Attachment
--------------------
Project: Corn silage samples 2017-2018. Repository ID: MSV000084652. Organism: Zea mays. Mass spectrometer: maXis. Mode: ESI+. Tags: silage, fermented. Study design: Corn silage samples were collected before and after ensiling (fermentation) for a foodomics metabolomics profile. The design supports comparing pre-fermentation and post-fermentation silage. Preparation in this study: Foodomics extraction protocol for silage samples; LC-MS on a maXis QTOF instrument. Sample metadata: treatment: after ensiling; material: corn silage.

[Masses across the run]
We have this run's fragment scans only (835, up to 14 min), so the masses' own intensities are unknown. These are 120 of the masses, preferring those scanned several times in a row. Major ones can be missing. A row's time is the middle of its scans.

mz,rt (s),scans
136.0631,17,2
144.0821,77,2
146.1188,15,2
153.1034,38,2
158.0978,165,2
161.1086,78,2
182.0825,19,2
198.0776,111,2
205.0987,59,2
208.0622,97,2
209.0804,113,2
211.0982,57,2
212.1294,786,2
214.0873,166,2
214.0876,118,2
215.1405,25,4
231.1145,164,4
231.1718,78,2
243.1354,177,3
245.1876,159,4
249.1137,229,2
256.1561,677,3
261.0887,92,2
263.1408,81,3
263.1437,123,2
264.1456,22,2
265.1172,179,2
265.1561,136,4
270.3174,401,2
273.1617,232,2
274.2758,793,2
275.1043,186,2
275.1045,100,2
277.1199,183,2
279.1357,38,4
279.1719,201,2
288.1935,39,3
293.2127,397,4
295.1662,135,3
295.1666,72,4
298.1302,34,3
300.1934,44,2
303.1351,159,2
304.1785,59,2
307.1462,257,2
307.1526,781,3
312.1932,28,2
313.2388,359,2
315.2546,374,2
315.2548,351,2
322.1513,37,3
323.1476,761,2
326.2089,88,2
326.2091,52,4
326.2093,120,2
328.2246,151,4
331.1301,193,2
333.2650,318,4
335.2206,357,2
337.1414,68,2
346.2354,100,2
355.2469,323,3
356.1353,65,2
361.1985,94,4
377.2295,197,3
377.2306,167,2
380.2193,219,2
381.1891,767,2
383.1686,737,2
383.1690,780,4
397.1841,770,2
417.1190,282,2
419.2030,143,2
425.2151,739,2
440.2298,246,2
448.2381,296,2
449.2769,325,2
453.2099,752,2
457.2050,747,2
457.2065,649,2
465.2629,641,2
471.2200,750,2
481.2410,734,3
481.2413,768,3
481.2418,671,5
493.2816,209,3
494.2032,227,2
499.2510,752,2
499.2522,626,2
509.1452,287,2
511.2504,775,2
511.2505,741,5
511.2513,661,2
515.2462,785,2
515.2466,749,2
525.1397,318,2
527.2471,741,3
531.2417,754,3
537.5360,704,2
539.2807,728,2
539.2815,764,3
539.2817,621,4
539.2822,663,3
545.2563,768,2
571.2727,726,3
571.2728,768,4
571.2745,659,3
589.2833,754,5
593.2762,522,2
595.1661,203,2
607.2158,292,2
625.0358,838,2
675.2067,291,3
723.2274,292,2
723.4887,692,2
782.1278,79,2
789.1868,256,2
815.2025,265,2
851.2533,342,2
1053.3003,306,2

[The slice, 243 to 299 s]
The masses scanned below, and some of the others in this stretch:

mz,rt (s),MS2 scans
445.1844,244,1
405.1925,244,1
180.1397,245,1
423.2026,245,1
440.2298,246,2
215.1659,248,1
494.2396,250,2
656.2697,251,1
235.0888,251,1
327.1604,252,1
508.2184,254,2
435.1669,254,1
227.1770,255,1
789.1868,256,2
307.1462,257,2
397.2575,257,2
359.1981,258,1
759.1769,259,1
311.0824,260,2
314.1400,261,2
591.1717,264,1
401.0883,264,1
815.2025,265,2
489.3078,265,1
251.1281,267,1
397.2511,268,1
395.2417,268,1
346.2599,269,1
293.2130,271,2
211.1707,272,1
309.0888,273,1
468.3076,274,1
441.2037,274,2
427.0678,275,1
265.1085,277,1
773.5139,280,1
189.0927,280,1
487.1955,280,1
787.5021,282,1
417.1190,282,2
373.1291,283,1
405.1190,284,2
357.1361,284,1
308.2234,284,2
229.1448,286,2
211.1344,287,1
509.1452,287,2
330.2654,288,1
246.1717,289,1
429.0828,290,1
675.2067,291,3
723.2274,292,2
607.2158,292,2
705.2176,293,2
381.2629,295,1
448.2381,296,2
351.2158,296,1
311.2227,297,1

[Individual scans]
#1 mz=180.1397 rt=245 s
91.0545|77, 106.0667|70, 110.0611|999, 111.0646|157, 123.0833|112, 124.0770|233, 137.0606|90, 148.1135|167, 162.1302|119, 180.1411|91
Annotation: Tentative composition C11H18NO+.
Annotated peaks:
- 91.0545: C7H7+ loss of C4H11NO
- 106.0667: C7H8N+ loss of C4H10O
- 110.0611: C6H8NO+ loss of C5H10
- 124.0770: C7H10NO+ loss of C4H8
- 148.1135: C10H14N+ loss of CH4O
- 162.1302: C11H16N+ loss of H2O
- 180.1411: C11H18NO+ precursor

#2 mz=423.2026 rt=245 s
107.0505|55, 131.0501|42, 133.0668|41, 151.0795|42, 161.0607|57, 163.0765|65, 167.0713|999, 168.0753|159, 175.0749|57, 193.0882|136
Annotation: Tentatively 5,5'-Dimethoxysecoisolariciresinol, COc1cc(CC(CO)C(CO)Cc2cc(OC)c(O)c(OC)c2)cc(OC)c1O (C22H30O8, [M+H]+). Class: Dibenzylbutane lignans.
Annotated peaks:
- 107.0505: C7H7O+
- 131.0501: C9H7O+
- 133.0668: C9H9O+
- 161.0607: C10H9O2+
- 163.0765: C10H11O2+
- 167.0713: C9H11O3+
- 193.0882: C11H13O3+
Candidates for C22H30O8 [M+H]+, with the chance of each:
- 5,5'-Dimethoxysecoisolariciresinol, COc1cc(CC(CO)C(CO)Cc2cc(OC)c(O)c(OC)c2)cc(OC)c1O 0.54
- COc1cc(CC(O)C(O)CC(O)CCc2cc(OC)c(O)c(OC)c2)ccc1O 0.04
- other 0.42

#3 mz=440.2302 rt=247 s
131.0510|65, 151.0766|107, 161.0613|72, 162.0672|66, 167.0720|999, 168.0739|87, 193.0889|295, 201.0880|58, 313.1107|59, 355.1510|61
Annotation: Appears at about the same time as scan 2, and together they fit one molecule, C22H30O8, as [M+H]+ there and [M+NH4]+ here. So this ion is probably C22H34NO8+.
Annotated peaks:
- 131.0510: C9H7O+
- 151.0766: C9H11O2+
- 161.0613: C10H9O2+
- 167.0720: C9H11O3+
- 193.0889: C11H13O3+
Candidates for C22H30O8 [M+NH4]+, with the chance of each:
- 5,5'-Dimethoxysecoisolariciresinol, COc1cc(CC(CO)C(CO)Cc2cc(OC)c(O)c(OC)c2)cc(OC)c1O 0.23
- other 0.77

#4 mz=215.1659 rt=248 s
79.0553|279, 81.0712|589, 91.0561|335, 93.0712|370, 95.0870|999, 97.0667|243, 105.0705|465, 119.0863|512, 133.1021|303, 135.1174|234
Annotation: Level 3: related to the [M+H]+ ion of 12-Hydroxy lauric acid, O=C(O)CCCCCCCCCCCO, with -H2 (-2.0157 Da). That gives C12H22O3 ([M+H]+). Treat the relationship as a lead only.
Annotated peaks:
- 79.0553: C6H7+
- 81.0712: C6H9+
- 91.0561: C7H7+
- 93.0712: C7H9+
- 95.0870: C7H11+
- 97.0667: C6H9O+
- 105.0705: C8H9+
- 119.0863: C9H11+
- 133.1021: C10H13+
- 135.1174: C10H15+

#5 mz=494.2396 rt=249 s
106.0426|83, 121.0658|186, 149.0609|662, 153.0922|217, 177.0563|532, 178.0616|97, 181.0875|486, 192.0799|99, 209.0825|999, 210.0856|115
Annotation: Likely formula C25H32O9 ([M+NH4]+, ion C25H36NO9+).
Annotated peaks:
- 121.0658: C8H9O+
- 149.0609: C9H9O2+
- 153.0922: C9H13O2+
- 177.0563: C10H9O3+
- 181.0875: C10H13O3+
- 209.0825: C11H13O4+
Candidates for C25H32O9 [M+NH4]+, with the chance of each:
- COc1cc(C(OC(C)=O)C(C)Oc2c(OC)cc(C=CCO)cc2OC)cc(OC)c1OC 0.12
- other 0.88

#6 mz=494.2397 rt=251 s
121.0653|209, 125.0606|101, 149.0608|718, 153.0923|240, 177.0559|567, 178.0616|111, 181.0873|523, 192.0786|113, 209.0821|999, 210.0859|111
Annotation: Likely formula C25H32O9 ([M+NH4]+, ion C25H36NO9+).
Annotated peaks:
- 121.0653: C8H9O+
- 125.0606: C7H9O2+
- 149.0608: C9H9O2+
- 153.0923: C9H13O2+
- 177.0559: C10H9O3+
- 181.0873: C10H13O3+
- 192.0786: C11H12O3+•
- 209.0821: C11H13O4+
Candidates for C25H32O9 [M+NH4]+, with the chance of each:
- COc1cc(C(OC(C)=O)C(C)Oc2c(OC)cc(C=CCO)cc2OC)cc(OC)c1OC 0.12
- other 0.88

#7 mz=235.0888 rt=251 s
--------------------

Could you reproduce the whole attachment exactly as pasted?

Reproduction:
Project: Corn silage samples 2017-2018. Repository ID: MSV000084652. Organism: Zea mays. Mass spectrometer: maXis. Mode: ESI+. Tags: silage, fermented. Study design: Corn silage samples were collected before and after ensiling (fermentation) for a foodomics metabolomics profile. The design supports comparing pre-fermentation and post-fermentation silage. Preparation in this study: Foodomics extraction protocol for silage samples; LC-MS on a maXis QTOF instrument. Sample metadata: treatment: after ensiling; material: corn silage.

[Masses across the run]
We have this run's fragment scans only (835, up to 14 min), so the masses' own intensities are unknown. These are 120 of the masses, preferring those scanned several times in a row. Major ones can be missing. A row's time is the middle of its scans.

mz,rt (s),scans
136.0631,17,2
144.0821,77,2
146.1188,15,2
153.1034,38,2
158.0978,165,2
161.1086,78,2
182.0825,19,2
198.0776,111,2
205.0987,59,2
208.0622,97,2
209.0804,113,2
211.0982,57,2
212.1294,786,2
214.0873,166,2
214.0876,118,2
215.1405,25,4
231.1145,164,4
231.1718,78,2
243.1354,177,3
245.1876,159,4
249.1137,229,2
256.1561,677,3
261.0887,92,2
263.1408,81,3
263.1437,123,2
264.1456,22,2
265.1172,179,2
265.1561,136,4
270.3174,401,2
273.1617,232,2
274.2758,793,2
275.1043,186,2
275.1045,100,2
277.1199,183,2
279.1357,38,4
279.1719,201,2
288.1935,39,3
293.2127,397,4
295.1662,135,3
295.1666,72,4
298.1302,34,3
300.1934,44,2
303.1351,159,2
304.1785,59,2
307.1462,257,2
307.1526,781,3
312.1932,28,2
313.2388,359,2
315.2546,374,2
315.2548,351,2
322.1513,37,3
323.1476,761,2
326.2089,88,2
326.2091,52,4
326.2093,120,2
328.2246,151,4
331.1301,193,2
333.2650,318,4
335.2206,357,2
337.1414,68,2
346.2354,100,2
355.2469,323,3
356.1353,65,2
361.1985,94,4
377.2295,197,3
377.2306,167,2
380.2193,219,2
381.1891,767,2
383.1686,737,2
383.1690,780,4
397.1841,770,2
417.1190,282,2
419.2030,143,2
425.2151,739,2
440.2298,246,2
448.2381,296,2
449.2769,325,2
453.2099,752,2
457.2050,747,2
457.2065,649,2
465.2629,641,2
471.2200,750,2
481.2410,734,3
481.2413,768,3
481.2418,671,5
493.2816,209,3
494.2032,227,2
499.2510,752,2
499.2522,626,2
509.1452,287,2
511.2504,775,2
511.2505,741,5
511.2513,661,2
515.2462,785,2
515.2466,749,2
525.1397,318,2
527.2471,741,3
531.2417,754,3
537.5360,704,2
539.2807,728,2
539.2815,764,3
539.2817,621,4
539.2822,663,3
545.2563,768,2
571.2727,726,3
571.2728,768,4
571.2745,659,3
589.2833,754,5
593.2762,522,2
595.1661,203,2
607.2158,292,2
625.0358,838,2
675.2067,291,3
723.2274,292,2
723.4887,692,2
782.1278,79,2
789.1868,256,2
815.2025,265,2
851.2533,342,2
1053.3003,306,2

[The slice, 243 to 299 s]
The masses scanned below, and some of the others in this stretch:

mz,rt (s),MS2 scans
445.1844,244,1
405.1925,244,1
180.1397,245,1
423.2026,245,1
440.2298,246,2
215.1659,248,1
494.2396,250,2
656.2697,251,1
235.0888,251,1
327.1604,252,1
508.2184,254,2
435.1669,254,1
227.1770,255,1
789.1868,256,2
307.1462,257,2
397.2575,257,2
359.1981,258,1
759.1769,259,1
311.0824,260,2
314.1400,261,2
591.1717,264,1
401.0883,264,1
815.2025,265,2
489.3078,265,1
251.1281,267,1
397.2511,268,1
395.2417,268,1
346.2599,269,1
293.2130,271,2
211.1707,272,1
309.0888,273,1
468.3076,274,1
441.2037,274,2
427.0678,275,1
265.1085,277,1
773.5139,280,1
189.0927,280,1
487.1955,280,1
787.5021,282,1
417.1190,282,2
373.1291,283,1
405.1190,284,2
357.1361,284,1
308.2234,284,2
229.1448,286,2
211.1344,287,1
509.1452,287,2
330.2654,288,1
246.1717,289,1
429.0828,290,1
675.2067,291,3
723.2274,292,2
607.2158,292,2
705.2176,293,2
381.2629,295,1
448.2381,296,2
351.2158,296,1
311.2227,297,1

[Individual scans]
#1 mz=180.1397 rt=245 s
91.0545|77, 106.0667|70, 110.0611|999, 111.0646|157, 123.0833|112, 124.0770|233, 137.0606|90, 148.1135|167, 162.1302|119, 180.1411|91
Annotation: Tentative composition C11H18NO+.
Annotated peaks:
- 91.0545: C7H7+ loss of C4H11NO
- 106.0667: C7H8N+ loss of C4H10O
- 110.0611: C6H8NO+ loss of C5H10
- 124.0770: C7H10NO+ loss of C4H8
- 148.1135: C10H14N+ loss of CH4O
- 162.1302: C11H16N+ loss of H2O
- 180.1411: C11H18NO+ precursor

#2 mz=423.2026 rt=245 s
107.0505|55, 131.0501|42, 133.0668|41, 151.0795|42, 161.0607|57, 163.0765|65, 167.0713|999, 168.0753|159, 175.0749|57, 193.0882|136
Annotation: Tentatively 5,5'-Dimethoxysecoisolariciresinol, COc1cc(CC(CO)C(CO)Cc2cc(OC)c(O)c(OC)c2)cc(OC)c1O (C22H30O8, [M+H]+). Class: Dibenzylbutane lignans.
Annotated peaks:
- 107.0505: C7H7O+
- 131.0501: C9H7O+
- 133.0668: C9H9O+
- 161.0607: C10H9O2+
- 163.0765: C10H11O2+
- 167.0713: C9H11O3+
- 193.0882: C11H13O3+
Candidates for C22H30O8 [M+H]+, with the chance of each:
- 5,5'-Dimethoxysecoisolariciresinol, COc1cc(CC(CO)C(CO)Cc2cc(OC)c(O)c(OC)c2)cc(OC)c1O 0.54
- COc1cc(CC(O)C(O)CC(O)CCc2cc(OC)c(O)c(OC)c2)ccc1O 0.04
- other 0.42

#3 mz=440.2302 rt=247 s
131.0510|65, 151.0766|107, 161.0613|72, 162.0672|66, 167.0720|999, 168.0739|87, 193.0889|295, 201.0880|58, 313.1107|59, 355.1510|61
Annotation: Appears at about the same time as scan 2, and together they fit one molecule, C22H30O8, as [M+H]+ there and [M+NH4]+ here. So this ion is probably C22H34NO8+.
Annotated peaks:
- 131.0510: C9H7O+
- 151.0766: C9H11O2+
- 161.0613: C10H9O2+
- 167.0720: C9H11O3+
- 193.0889: C11H13O3+
Candidates for C22H30O8 [M+NH4]+, with the chance of each:
- 5,5'-Dimethoxysecoisolariciresinol, COc1cc(CC(CO)C(CO)Cc2cc(OC)c(O)c(OC)c2)cc(OC)c1O 0.23
- other 0.77

#4 mz=215.1659 rt=248 s
79.0553|279, 81.0712|589, 91.0561|335, 93.0712|370, 95.0870|999, 97.0667|243, 105.0705|465, 119.0863|512, 133.1021|303, 135.1174|234
Annotation: Level 3: related to the [M+H]+ ion of 12-Hydroxy lauric acid, O=C(O)CCCCCCCCCCCO, with -H2 (-2.0157 Da). That gives C12H22O3 ([M+H]+). Treat the relationship as a lead only.
Annotated peaks:
- 79.0553: C6H7+
- 81.0712: C6H9+
- 91.0561: C7H7+
- 93.0712: C7H9+
- 95.0870: C7H11+
- 97.0667: C6H9O+
- 105.0705: C8H9+
- 119.0863: C9H11+
- 133.1021: C10H13+
- 135.1174: C10H15+

#5 mz=494.2396 rt=249 s
106.0426|83, 121.0658|186, 149.0609|662, 153.0922|217, 177.0563|532, 178.0616|97, 181.0875|486, 192.0799|99, 209.0825|999, 210.0856|115
Annotation: Likely formula C25H32O9 ([M+NH4]+, ion C25H36NO9+).
Annotated peaks:
- 121.0658: C8H9O+
- 149.0609: C9H9O2+
- 153.0922: C9H13O2+
- 177.0563: C10H9O3+
- 181.0875: C10H13O3+
- 209.0825: C11H13O4+
Candidates for C25H32O9 [M+NH4]+, with the chance of each:
- COc1cc(C(OC(C)=O)C(C)Oc2c(OC)cc(C=CCO)cc2OC)cc(OC)c1OC 0.12
- other 0.88

#6 mz=494.2397 rt=251 s
121.0653|209, 125.0606|101, 149.0608|718, 153.0923|240, 177.0559|567, 178.0616|111, 181.0873|523, 192.0786|113, 209.0821|999, 210.0859|111
Annotation: Likely formula C25H32O9 ([M+NH4]+, ion C25H36NO9+).
Annotated peaks:
- 121.0653: C8H9O+
- 125.0606: C7H9O2+
- 149.0608: C9H9O2+
- 153.0923: C9H13O2+
- 177.0559: C10H9O3+
- 181.0873: C10H13O3+
- 192.0786: C11H12O3+•
- 209.0821: C11H13O4+
Candidates for C25H32O9 [M+NH4]+, with the chance of each:
- COc1cc(C(OC(C)=O)C(C)Oc2c(OC)cc(C=CCO)cc2OC)cc(OC)c1OC 0.12
- other 0.88

#7 mz=235.0888 rt=251 s